lush: Biological Overview | Evolutionary Homologs | Regulation | Developmental Biology | References

Gene name - lush

Synonyms -

Cytological map position - 76C--76C

Function - olfactant-binding-protein

Keywords - olfactory behavior

Symbol - lush

FlyBase ID:FBgn0020277

Genetic map position -

Classification - lipocalin family

Cellular location - secreted

NCBI links: Precomputed BLAST | Entrez Gene |

The lipocalin superfamily constitutes a phylogenetically conserved group of more than 40 proteins that function in the binding and transport of a variety of physiologically important ligands. Members of this family carry out diverse functions as carriers of retinoids (retinol binding protein), odorants (odorant binding proteins or OBPs), chromophores (insecticyanin, INS), pheromones (aphrodisin) and sterols (apolipoprotein D, apoD). OBPs are produced by vertebrate and arthropod chemosensory systems where they are secreted from nonneuronal support cells into the fluid that bathes the olfactory neuron dendrites. Odorants have been shown to bind directly to these proteins in both mammals and insects. In Drosophila, the six previously identified invertebrate OBP members have surprisingly low sequence similarity and are expressed in different, overlapping zones of chemosensory sensilla. No mutants defective for any odorant-binding protein gene have been previously described; therefore the in vivo function of these proteins is unknown. Possible functions include solubilizing or concentrating odorants in the sensillum lymph, or mediating odorant removal. Drosophila Lush is a new member of the invertebrate odorant-binding protein family. lush mutant flies, receiving their name because of their abnormal attraction to high concentrations of ethanol, propanol, and butanol, have normal chemosensory responses to other odorants. Lush protein is expressed in a subset of antennal sensilla and is required for normal olfactory behavioral responses to a small subset of chemically related odorants (Kim, 1998).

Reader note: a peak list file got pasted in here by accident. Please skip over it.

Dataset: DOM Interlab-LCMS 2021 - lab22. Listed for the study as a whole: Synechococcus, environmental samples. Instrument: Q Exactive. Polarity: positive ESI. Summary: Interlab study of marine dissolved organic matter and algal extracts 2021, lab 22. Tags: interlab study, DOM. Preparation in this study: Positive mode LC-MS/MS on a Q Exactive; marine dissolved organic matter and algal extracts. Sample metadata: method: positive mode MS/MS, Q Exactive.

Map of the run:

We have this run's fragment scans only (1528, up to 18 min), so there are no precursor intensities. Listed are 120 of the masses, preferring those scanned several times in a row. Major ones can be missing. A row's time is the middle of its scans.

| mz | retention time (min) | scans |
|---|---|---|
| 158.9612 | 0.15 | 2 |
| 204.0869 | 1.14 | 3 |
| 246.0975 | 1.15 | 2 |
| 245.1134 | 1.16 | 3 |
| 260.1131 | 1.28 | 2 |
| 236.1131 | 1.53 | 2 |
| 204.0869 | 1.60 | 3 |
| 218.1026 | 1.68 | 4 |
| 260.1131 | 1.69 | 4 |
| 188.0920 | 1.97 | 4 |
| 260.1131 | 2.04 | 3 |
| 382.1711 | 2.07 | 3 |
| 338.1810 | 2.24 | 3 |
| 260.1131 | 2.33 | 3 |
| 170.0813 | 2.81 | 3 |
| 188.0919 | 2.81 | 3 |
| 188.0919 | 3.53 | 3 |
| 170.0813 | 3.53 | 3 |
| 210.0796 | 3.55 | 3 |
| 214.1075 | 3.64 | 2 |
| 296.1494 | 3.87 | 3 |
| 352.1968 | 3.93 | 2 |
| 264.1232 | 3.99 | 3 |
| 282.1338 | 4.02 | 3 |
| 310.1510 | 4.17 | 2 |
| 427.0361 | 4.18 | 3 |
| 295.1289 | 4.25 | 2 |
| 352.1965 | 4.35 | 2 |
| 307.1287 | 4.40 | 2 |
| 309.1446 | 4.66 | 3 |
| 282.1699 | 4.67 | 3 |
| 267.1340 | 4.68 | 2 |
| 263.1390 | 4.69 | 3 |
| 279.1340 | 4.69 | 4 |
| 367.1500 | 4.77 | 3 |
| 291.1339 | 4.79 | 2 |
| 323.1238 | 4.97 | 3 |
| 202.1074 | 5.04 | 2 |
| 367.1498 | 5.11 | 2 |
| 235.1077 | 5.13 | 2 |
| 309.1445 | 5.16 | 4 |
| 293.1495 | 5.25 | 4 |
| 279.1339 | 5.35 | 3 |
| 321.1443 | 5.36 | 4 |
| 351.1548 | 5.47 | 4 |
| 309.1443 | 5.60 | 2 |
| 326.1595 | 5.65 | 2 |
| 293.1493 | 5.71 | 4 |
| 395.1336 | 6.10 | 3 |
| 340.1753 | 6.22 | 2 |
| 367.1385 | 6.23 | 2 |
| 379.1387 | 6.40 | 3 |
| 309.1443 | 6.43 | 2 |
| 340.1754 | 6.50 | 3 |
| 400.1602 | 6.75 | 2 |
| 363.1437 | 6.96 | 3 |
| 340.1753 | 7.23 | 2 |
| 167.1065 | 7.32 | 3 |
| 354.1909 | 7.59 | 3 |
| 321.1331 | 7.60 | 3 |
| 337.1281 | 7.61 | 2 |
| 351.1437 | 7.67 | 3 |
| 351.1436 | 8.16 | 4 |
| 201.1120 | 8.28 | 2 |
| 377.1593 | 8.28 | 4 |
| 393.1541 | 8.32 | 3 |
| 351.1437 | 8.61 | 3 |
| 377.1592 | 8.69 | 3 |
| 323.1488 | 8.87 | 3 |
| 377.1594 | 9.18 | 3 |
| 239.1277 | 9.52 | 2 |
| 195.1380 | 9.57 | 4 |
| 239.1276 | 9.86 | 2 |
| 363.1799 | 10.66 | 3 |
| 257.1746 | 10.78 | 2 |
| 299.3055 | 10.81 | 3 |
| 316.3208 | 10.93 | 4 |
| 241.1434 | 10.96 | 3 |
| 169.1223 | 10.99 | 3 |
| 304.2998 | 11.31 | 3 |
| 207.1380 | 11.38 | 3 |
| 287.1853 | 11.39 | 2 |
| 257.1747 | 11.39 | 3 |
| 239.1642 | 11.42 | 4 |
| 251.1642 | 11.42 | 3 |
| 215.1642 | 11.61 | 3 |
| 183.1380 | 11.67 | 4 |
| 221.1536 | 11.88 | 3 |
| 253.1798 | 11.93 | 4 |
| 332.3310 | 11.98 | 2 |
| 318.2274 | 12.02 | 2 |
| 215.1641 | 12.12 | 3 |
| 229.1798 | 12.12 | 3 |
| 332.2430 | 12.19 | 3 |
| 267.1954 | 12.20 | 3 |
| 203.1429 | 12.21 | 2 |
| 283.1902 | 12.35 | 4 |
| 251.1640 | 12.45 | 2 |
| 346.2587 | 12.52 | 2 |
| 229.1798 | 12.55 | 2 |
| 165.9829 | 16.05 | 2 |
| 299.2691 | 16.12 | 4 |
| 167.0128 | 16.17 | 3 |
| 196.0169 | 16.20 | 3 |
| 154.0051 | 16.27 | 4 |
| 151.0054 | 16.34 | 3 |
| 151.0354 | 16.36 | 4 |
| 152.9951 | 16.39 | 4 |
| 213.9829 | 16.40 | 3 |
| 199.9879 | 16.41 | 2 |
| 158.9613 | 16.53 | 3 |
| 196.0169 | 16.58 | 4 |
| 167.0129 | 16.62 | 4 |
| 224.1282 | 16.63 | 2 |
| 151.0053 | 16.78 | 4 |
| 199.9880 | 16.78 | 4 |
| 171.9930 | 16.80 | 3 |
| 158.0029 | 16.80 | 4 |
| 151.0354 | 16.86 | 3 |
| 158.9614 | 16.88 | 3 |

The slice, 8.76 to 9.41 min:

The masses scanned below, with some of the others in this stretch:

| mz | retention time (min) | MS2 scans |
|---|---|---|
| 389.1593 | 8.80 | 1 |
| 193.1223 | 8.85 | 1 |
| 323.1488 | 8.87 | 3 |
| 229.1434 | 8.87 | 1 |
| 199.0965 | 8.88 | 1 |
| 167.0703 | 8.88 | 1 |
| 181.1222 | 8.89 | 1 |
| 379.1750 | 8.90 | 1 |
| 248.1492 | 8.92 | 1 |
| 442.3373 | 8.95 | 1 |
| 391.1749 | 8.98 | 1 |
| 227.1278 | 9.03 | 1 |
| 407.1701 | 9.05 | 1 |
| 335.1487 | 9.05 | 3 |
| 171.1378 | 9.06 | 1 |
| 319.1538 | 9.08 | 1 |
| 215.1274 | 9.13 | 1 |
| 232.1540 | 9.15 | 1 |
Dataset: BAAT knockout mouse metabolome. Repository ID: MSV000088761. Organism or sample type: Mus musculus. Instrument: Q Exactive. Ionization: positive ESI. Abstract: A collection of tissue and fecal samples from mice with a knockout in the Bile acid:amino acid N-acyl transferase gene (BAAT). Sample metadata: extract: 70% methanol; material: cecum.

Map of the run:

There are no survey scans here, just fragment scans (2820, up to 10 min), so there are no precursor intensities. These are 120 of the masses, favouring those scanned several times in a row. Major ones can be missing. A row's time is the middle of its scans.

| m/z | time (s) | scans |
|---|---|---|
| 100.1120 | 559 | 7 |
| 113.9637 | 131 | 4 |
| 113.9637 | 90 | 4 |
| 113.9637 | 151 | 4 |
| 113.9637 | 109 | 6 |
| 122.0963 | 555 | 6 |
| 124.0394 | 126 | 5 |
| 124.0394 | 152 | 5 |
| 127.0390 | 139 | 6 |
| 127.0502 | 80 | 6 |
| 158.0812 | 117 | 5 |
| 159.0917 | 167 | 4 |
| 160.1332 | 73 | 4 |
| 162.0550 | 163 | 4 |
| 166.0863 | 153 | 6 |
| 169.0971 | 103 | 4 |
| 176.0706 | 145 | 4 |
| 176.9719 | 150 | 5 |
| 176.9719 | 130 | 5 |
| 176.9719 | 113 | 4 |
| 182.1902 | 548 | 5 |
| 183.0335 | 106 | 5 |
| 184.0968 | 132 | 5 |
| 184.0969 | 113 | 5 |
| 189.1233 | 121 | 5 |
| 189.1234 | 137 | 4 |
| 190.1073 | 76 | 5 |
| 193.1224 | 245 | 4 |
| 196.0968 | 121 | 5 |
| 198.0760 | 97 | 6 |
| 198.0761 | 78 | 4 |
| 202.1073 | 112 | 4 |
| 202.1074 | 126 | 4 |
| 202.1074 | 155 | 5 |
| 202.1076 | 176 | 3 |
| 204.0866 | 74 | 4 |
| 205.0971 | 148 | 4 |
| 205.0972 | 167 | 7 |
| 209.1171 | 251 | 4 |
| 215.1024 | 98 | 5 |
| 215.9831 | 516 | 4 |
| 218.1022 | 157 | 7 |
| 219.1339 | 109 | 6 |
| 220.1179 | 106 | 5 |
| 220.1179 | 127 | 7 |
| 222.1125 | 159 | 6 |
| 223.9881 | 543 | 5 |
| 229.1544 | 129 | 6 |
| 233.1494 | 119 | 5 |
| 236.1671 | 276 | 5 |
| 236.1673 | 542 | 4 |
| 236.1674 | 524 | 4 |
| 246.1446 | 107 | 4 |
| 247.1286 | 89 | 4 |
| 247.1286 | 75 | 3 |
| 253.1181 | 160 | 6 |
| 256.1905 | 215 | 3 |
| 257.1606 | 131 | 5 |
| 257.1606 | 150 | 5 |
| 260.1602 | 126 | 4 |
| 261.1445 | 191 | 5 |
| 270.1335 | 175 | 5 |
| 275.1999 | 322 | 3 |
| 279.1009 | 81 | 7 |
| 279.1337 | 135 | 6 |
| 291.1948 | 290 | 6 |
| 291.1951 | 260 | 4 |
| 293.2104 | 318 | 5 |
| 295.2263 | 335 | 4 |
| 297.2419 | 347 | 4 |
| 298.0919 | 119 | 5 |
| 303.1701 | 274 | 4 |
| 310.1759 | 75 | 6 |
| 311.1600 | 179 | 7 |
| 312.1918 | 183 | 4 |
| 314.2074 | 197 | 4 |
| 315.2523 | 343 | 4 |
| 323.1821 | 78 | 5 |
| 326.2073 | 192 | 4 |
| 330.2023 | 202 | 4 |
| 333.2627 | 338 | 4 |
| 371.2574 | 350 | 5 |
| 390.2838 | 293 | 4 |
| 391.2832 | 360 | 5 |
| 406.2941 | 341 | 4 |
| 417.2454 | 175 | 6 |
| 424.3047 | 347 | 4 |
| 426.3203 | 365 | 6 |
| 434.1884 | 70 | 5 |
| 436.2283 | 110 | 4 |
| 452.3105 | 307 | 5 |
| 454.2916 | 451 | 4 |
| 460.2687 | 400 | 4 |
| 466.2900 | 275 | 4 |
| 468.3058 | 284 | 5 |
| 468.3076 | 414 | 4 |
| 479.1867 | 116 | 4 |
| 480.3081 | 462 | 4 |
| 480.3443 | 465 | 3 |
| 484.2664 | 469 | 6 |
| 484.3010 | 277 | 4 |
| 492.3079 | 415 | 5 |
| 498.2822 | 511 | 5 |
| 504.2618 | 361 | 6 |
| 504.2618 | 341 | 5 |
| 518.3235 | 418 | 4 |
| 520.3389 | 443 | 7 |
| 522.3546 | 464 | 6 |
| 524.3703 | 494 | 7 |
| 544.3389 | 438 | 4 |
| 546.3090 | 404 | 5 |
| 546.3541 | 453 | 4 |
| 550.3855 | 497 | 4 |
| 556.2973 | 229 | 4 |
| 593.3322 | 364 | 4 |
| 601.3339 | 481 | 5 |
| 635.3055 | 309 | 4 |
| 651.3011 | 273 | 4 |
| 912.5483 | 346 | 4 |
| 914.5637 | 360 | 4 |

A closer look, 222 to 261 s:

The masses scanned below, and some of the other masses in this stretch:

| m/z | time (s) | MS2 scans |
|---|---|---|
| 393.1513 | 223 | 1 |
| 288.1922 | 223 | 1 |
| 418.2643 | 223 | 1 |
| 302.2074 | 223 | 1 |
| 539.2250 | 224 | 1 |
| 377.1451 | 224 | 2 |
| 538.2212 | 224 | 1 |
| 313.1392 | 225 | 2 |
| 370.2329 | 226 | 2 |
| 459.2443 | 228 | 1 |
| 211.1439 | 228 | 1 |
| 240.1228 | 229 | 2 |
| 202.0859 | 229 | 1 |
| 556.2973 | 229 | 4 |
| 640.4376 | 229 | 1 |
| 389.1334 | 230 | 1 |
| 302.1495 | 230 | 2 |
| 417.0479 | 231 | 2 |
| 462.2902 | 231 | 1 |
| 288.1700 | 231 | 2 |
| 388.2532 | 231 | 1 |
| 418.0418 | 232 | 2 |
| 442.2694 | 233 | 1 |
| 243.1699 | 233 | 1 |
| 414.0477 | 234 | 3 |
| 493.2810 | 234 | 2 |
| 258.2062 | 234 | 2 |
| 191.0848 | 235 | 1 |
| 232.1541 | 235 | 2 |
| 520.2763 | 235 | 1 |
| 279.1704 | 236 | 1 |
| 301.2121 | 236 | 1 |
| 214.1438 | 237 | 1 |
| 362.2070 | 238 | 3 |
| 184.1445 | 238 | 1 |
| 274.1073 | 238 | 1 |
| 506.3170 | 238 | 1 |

Chemosensory hairs or sensilla are located primarily on the third antennal segment (Stocker, 1994). The sensilla are hollow, fluid-filled structures encasing the olfactory neuron dendrites from one to four olfactory neurons; they therefore provide for the anatomical segregation of olfactory neurons. In Drosophila, these sensilla fall into three distinct morphological classes: basiconic, coeloconic, and trichoid (Stocker, 1994 and Riesgo-Escovar, 1997). All three classes are thought to mediate olfactory responses. Odor molecules initially pass through pores or grooves within the cuticle of the sensilla, whereupon they enter the sensillum lymph that bathe the olfactory neuron dendrites. Extracellular recordings of the odor-induced electrical activity from different regions of the Drosophila antenna reveal that different regions have differential sensitivity to specific odorants. However, the molecular mechanisms that confer odor specificity to olfactory neurons in insects are not well understood (Kim, 1998 and references).